For River Hill sophomore Samara Gelb and Howard senior Amilee Smith, swimming is more than a sport, it's a lifestyle. Nearly everything they do outside the pool is connected to what they hope to accomplish in it.
Gelb, a Clarksville resident, swims for the Retrievers Aquatic Club out of the University of Maryland Baltimore County, and Smith, an Ellicott City resident, competes for the Rockville-Montgomery Swim Club. They don't know each other, but each specializes in the breaststroke and spends long hours in the pool, logging more than 25,000 meters a week. Both hope their efforts pay off with college scholarships.
"Swimming is such a big part of me," Smith, 17, said. "There are people who don't know what it takes to be a good swimmer because not a lot of people know about swimming. But to be a good swimmer, you really have to dedicate yourself to it."
Smith gets out of bed at 4:45 a.m. for 5:30 practice in Silver Spring, where she swims for two hours. During the summer she then goes home and rests before another grueling practice each evening.
"It sometimes crosses my mind why she's so driven," said Carolyn Smith, Amilee's mom. "People tell me they can't imagine a normal person wanting to do this. But being the best swimmer she can is what Amilee really wants."
Gelb has two-a-day practices at UMBC, works with a nutritionist to fuel her body properly and lifts weights nearly every day -- all to try to shave precious seconds off her time in the breaststroke, individual medley and butterfly.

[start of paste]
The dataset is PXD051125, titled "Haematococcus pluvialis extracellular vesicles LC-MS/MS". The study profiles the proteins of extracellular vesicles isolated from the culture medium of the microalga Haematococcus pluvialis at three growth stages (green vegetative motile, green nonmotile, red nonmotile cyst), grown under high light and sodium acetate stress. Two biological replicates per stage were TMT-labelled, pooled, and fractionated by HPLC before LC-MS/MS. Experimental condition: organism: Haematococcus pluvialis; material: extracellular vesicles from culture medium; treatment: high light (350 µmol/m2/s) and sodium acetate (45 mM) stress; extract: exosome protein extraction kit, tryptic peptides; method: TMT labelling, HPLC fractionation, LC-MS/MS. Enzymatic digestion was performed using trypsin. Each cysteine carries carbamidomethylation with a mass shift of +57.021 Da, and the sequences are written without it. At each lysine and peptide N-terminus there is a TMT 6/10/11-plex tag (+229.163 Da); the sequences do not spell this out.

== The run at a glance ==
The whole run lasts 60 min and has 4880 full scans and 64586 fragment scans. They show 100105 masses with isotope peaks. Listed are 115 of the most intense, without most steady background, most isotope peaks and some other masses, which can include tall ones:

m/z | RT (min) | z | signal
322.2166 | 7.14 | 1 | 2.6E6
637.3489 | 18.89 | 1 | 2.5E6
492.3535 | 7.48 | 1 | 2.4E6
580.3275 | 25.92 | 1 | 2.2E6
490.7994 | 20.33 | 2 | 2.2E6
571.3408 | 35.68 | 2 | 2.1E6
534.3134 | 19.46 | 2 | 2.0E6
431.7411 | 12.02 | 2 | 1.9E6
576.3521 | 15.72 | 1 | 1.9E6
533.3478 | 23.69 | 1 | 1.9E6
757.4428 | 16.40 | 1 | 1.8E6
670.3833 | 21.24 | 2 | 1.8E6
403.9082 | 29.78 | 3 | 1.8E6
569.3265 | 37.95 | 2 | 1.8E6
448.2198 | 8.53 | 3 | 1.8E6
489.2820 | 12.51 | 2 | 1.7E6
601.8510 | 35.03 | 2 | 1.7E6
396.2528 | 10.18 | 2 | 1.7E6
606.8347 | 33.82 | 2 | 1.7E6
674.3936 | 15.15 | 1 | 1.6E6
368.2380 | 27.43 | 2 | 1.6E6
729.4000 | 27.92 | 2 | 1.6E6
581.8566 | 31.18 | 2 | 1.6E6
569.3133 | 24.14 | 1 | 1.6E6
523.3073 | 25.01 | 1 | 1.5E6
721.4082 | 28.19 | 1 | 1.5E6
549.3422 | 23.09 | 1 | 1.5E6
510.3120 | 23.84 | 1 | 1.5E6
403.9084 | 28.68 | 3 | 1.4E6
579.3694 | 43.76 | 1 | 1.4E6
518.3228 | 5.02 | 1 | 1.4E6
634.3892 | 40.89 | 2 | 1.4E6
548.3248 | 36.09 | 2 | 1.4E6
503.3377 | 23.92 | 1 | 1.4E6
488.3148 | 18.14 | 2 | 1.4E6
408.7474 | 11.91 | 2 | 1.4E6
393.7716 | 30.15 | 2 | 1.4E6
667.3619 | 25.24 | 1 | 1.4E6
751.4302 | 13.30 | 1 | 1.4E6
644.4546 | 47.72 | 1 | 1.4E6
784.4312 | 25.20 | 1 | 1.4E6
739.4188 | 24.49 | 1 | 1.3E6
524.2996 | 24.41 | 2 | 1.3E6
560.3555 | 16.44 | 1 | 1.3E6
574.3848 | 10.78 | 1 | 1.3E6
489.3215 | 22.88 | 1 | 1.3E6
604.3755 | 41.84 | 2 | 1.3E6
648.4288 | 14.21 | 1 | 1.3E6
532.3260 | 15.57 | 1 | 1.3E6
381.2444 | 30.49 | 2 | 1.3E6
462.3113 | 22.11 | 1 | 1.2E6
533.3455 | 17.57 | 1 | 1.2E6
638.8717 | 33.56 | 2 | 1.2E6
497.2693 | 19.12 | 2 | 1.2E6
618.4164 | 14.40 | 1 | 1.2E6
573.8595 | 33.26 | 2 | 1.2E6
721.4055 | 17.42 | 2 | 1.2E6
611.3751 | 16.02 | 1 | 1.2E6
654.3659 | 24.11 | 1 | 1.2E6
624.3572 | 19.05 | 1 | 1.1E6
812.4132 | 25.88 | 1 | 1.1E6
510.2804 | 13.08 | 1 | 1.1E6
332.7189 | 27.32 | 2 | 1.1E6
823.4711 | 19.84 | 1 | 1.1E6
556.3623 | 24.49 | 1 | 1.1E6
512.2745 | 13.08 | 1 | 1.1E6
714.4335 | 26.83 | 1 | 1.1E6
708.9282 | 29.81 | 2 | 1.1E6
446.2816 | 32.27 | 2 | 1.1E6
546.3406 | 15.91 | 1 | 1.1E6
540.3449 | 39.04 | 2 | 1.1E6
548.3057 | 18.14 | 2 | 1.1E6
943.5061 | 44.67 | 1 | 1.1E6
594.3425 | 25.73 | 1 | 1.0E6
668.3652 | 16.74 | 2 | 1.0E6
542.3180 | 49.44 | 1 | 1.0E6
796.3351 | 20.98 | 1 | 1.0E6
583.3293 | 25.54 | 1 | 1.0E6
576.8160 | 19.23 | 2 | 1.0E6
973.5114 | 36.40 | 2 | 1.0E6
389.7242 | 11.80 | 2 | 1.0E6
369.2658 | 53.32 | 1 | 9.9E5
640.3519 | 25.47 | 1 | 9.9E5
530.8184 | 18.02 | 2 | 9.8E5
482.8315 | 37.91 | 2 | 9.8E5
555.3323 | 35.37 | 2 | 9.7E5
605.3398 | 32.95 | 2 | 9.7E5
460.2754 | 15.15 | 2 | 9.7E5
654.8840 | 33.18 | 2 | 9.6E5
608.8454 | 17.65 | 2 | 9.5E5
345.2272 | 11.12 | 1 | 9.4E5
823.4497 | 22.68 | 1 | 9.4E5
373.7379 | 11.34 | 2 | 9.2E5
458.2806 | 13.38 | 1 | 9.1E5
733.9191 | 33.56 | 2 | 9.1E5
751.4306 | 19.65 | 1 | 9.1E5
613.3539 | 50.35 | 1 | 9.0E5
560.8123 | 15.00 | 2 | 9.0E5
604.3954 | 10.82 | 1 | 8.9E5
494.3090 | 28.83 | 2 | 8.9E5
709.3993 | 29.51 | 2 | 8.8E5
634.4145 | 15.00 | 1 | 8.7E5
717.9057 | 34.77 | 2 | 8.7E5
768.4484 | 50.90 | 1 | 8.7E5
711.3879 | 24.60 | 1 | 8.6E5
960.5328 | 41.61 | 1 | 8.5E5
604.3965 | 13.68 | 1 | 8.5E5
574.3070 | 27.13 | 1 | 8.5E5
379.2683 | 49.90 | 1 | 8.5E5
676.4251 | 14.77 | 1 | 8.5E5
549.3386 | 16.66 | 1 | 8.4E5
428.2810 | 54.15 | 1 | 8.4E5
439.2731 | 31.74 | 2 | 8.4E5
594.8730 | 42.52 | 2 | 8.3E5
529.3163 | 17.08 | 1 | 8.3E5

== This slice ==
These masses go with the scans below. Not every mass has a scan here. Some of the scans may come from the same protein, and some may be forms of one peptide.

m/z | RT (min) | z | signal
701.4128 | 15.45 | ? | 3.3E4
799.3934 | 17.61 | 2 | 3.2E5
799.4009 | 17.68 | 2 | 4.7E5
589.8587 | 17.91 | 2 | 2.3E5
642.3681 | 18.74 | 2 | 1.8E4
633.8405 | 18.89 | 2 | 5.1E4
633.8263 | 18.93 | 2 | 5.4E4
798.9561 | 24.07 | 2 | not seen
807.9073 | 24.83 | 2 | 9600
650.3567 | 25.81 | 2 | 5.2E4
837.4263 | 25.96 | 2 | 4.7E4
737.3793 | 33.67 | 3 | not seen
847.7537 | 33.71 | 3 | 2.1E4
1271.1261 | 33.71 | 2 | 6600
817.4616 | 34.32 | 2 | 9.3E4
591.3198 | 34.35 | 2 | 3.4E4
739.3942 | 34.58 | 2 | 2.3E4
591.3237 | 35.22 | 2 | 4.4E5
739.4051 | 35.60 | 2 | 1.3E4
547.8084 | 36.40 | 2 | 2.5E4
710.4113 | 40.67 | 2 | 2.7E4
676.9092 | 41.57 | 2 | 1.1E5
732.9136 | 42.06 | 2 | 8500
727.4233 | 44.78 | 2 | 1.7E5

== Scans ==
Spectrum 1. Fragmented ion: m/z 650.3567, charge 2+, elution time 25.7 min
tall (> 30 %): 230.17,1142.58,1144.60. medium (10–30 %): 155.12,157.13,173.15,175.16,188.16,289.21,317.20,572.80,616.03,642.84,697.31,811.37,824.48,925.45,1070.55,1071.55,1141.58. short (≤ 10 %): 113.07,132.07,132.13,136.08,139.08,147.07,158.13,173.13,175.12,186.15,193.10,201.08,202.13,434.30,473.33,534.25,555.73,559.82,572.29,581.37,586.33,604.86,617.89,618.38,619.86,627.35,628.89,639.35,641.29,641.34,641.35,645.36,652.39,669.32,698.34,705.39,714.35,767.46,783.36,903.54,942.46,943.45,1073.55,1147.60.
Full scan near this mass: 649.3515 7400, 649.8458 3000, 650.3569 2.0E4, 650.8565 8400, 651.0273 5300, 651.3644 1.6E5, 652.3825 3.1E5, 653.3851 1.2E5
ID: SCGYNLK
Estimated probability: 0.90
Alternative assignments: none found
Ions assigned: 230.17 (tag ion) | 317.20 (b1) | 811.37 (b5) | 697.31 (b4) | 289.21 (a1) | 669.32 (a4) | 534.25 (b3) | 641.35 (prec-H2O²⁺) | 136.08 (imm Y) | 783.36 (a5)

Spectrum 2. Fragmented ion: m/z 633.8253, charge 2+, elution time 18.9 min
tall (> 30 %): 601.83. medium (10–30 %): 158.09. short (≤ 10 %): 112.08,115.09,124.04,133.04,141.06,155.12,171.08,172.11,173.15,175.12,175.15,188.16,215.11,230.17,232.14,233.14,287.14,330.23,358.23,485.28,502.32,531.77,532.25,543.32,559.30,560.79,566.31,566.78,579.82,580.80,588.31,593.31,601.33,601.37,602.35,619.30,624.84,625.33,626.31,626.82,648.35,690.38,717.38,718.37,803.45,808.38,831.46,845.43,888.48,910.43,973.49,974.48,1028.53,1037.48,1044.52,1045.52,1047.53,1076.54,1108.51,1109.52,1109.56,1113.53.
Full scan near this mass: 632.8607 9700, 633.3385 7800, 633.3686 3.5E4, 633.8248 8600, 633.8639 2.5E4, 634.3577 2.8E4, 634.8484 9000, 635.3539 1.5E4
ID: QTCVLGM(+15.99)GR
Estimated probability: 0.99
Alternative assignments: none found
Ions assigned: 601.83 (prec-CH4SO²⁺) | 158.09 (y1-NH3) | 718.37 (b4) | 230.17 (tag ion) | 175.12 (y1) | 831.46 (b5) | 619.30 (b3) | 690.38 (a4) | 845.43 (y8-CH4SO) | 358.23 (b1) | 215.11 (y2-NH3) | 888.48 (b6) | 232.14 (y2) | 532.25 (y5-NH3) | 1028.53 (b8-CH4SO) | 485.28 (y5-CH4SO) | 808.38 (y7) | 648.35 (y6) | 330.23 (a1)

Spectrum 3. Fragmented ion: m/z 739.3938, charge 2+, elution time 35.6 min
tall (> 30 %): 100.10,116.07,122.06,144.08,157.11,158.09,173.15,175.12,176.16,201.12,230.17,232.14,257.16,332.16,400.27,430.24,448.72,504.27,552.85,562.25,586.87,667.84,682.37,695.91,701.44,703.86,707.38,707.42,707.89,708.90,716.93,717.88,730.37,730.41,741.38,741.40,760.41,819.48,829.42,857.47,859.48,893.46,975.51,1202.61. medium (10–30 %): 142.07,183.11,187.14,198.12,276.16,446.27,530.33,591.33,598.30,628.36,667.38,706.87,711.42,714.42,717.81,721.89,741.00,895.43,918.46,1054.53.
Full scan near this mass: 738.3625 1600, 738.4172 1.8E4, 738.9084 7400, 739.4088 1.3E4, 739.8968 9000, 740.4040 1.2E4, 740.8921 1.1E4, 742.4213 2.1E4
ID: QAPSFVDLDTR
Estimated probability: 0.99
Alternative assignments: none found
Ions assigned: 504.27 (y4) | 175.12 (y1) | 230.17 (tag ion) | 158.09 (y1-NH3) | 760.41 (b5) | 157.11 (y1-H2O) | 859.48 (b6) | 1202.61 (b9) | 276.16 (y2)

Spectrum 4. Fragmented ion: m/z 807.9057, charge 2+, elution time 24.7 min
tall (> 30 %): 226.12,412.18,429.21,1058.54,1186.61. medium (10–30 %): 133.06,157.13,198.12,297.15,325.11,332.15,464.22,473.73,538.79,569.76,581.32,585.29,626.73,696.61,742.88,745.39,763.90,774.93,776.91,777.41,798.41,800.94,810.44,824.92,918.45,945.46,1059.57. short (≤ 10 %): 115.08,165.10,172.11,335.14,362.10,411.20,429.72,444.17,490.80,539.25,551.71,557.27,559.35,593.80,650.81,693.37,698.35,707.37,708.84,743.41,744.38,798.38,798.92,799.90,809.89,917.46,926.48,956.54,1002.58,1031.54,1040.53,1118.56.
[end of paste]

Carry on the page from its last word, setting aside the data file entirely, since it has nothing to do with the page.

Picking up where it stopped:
"At 10:30 in the morning, I eat a hamburger and fruit because it's my biggest meal of the day," Gelb said. "Then at around 1 o'clock I'll have a peanut butter sandwich. I'll have six meals a day."
Gelb, 14, who has been swimming competitively for close to a decade, is entering a pivotal year. She is coming off a knee injury that made her miss the prestigious ConocoPhillips USA Swimming National Championship last week in Irvine, Calif., where Smith placed 23rd in the 200-meter breaststroke.
Gelb's short-term goal is to have a good showing at the U.S. Open in Albany, N.Y., this winter. She hopes to post a time in the 200-meter breaststroke that qualifies her for the U.S. Olympic Trials in 2008, where the top two finishers will represent the United States in the Summer Games in Beijing.
Smith has qualified for the 200-meter breaststroke at the Olympic Trials after swimming 2 minutes, 35.39 seconds at the U.S. World Championship Trials in April. She is ranked 26th out of 27 swimmers who have met the 2:35.99 qualifying time.
"I just want to get a college scholarship," Smith said. "I'm not even thinking about the Olympics right now."
Howard County does not sanction swimming as a public school sport, although Prince George's, Frederick and Montgomery counties field varsity teams.
But there is a movement to make swimming a varsity sport at Howard's 12 public high schools beginning in the 2006-07 school year.
Andy Lazris, founder of the Howard County High School Swimming Association, said he will submit a proposal to the school board this month to establish the sport. The proposal would require the county school board to fund about $65,000 for coaches' salaries and the use of pools at the Supreme Sports Club, Columbia Swim Center, Columbia Gym and Howard County Community College.
"I think there would be a lot of people at my school [who] would want to swim for our school if it's a varsity sport," Gelb said. "I'll be interested to see what happens."
The Maryland Public Secondary Schools Athletic Association, which governs high school sports, held its first region swim meet last spring and may hold a state championship meet in 2007, said Ned Sparks, the MPSSAA's executive director.